Invasive insect species represent a significant threat to native animals, to ecological systems, to food security, and to human health in different countries around the world, especially in the Global South. To date, management of this problem has occurred through sterilisation programmes. But recent advances in gene drive engineering offer a radical new solution. A pilot is already planned in South American countries to control the spread of the new-world screwworm, which causes significant damage to livestock and agriculture, and can result in harm to human health.
And yet, societal reception of new genetic technologies is difficult to predict. What are the political, cultural, and economic issues that will determine the public response in this region? And in the Catholic-majority countries of South America, to what degree will this be framed by a religious and ecclesial context?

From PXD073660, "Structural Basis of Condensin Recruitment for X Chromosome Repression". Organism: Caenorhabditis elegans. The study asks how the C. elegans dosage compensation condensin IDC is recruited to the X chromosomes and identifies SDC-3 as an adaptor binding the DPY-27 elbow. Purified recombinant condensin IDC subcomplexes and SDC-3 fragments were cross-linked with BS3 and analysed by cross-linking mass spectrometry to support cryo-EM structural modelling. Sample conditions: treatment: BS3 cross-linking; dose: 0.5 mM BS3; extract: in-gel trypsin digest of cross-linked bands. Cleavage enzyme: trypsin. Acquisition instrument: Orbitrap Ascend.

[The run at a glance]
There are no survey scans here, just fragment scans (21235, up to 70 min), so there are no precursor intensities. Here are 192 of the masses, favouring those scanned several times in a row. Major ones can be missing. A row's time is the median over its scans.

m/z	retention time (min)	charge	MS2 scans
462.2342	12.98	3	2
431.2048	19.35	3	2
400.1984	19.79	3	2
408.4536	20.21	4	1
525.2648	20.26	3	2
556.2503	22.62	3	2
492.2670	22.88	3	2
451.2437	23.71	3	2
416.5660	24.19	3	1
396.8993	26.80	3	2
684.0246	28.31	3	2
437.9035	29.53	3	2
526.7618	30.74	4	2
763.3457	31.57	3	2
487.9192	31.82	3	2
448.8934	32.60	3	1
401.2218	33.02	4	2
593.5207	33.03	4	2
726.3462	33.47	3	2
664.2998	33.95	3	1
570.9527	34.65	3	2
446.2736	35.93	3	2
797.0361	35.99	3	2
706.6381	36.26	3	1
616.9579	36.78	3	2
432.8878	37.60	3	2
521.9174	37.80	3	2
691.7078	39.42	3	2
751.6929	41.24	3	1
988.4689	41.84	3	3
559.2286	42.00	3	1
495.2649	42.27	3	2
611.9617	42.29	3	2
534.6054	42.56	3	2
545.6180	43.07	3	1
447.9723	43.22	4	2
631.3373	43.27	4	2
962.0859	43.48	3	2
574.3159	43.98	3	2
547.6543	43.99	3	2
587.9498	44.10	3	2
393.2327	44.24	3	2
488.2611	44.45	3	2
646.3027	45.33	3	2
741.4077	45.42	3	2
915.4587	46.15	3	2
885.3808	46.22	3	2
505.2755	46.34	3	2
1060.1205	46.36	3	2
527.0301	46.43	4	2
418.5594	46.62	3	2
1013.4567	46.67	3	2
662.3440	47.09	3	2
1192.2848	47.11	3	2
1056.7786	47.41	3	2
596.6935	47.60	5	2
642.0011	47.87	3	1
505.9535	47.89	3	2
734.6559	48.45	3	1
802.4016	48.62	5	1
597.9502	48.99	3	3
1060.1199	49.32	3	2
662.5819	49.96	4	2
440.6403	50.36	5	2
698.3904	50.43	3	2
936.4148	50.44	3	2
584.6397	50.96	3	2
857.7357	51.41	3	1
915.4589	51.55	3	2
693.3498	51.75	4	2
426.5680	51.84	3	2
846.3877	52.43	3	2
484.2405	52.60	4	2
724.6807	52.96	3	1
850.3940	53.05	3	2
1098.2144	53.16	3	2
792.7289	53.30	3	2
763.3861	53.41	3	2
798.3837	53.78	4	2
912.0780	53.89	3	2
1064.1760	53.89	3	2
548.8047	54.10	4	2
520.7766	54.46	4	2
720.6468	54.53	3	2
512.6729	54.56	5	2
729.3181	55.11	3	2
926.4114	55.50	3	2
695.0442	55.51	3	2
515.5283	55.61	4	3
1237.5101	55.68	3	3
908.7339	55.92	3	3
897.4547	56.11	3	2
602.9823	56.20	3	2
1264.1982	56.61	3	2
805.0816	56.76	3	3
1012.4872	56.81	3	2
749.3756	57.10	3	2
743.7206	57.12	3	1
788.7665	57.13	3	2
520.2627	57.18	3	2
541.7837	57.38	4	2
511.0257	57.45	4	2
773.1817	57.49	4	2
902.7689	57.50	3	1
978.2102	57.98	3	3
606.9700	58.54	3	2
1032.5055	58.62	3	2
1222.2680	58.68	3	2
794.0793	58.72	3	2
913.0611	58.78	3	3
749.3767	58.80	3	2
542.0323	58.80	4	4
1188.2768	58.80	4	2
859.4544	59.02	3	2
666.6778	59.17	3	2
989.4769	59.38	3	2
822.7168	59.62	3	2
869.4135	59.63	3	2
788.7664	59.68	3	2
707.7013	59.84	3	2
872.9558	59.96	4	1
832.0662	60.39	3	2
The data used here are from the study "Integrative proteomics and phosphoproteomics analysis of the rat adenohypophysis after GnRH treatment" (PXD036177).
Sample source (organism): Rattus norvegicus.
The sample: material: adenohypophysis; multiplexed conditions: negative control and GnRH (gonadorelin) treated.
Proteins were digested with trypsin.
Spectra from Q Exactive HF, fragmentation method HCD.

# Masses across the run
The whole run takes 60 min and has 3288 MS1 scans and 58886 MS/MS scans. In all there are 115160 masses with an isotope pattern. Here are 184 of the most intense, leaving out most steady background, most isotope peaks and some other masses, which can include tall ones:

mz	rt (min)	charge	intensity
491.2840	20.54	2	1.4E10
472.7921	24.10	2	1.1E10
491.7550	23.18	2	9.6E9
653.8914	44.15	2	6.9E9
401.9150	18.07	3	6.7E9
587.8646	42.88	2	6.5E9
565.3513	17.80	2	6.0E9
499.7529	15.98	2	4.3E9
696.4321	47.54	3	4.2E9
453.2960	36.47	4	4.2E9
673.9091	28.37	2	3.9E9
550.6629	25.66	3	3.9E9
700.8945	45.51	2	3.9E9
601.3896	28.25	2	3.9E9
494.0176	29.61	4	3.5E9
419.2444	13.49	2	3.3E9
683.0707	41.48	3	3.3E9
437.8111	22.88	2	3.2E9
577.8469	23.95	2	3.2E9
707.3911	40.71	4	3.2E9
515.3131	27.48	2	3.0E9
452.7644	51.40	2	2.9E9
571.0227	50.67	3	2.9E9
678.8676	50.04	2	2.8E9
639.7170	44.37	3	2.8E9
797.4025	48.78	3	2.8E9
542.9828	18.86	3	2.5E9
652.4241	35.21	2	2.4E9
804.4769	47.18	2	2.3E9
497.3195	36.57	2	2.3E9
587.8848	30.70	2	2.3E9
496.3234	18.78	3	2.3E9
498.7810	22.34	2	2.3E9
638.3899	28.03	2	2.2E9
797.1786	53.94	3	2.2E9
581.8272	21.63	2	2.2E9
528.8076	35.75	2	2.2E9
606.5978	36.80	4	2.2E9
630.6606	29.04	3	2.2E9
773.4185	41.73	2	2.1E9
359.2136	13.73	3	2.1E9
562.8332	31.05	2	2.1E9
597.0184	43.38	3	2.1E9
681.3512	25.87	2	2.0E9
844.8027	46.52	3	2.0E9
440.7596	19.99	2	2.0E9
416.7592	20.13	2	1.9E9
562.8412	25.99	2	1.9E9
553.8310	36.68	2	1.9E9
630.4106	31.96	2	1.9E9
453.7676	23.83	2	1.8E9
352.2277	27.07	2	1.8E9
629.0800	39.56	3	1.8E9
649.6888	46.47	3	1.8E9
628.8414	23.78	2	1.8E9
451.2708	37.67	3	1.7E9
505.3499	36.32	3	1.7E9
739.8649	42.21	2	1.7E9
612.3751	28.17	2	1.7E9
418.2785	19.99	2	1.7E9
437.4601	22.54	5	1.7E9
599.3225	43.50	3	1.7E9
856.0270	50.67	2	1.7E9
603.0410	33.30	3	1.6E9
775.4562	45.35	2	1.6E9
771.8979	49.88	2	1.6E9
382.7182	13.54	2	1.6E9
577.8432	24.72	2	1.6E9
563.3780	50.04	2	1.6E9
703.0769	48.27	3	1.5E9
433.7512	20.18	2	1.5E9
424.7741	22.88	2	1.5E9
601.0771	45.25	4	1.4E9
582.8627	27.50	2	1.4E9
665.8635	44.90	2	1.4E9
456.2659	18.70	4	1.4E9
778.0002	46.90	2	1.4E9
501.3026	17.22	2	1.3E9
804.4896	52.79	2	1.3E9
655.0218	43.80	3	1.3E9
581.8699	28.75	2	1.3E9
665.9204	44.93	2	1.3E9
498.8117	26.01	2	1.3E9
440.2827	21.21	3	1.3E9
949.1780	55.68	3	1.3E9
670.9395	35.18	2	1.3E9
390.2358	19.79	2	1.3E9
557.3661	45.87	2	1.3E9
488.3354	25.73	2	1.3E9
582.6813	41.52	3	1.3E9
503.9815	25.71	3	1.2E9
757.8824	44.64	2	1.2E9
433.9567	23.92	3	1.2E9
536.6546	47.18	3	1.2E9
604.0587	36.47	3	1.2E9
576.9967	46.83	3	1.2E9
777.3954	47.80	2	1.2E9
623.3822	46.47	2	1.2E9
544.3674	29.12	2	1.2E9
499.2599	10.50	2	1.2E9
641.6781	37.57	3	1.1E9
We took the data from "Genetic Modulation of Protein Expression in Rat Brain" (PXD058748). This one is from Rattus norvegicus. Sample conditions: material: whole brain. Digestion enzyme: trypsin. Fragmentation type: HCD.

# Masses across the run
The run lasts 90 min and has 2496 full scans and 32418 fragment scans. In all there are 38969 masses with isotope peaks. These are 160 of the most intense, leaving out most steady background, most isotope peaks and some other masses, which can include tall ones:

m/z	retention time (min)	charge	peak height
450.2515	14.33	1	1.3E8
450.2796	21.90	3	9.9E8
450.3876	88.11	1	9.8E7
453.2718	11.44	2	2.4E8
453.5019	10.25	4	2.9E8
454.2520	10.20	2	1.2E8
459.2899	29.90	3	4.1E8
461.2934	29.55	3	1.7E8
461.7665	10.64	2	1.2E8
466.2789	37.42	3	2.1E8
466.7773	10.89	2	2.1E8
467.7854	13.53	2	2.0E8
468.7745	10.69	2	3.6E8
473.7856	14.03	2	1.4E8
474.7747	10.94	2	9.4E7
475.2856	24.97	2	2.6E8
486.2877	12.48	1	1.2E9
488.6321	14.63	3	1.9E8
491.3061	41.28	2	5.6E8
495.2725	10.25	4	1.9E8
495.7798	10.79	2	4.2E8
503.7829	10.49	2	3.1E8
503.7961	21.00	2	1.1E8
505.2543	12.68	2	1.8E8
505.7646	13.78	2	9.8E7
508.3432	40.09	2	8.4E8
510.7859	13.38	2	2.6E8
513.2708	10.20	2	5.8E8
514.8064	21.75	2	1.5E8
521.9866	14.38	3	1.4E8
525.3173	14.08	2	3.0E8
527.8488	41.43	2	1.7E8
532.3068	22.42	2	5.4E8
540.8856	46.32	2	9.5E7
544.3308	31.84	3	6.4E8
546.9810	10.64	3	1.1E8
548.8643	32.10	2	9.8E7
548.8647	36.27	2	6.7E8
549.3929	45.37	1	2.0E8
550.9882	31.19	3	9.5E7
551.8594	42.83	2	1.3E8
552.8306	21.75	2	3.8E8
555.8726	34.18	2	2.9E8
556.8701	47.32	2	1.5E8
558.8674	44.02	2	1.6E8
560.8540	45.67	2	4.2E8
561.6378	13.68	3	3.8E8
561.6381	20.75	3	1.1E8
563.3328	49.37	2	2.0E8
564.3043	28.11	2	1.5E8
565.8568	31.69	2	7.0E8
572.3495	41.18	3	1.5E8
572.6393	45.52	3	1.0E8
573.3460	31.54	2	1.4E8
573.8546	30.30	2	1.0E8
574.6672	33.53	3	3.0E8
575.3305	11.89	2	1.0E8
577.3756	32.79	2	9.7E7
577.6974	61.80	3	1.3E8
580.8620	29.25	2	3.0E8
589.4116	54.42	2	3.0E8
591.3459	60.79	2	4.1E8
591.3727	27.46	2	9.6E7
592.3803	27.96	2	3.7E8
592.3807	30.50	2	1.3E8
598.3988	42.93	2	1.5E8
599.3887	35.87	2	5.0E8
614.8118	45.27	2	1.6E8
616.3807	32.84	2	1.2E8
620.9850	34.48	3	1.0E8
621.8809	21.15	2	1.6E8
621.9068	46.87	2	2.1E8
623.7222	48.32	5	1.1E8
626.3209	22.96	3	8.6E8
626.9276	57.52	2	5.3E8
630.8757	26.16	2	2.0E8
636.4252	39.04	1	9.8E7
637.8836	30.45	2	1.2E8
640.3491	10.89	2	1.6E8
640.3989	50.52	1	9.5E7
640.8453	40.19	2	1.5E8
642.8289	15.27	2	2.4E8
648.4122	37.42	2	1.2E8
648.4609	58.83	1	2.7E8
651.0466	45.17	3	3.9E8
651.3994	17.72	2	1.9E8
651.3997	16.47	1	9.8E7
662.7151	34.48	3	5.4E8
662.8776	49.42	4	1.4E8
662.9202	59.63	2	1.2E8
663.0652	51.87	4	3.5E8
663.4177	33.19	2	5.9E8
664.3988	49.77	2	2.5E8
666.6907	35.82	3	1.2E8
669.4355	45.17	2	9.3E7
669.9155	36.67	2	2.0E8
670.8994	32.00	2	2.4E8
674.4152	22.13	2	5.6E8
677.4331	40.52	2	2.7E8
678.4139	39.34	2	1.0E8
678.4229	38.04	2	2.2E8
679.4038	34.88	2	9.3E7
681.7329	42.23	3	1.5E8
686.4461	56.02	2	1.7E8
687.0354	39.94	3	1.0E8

This project, led by a team at the Laudato Si’ Research Institute at Campion Hall, University of Oxford, alongside a cohort of international experts, seeks to support public understanding of this new technology, and its relation to human values, in a way that is in step with and respectful of the faith commitments of local communities. We will develop an intellectual and practical framework to evaluate the philosophical, ethical, ecclesial, and theological implications of gene drives, with a special emphasis on consultation with scholars from the Global South. We will work with senior Vatican officials and Pontifical Academies to apply the insights of Catholic Social Thought. And we will research the multifactorial context in which public understanding of science takes place in this region. Our aim is to equip scientists, governments, policy-makers, church leaders, and other public bodies with context-specific information and resources to facilitate improved public engagement with genetic technologies in South American countries, and beyond.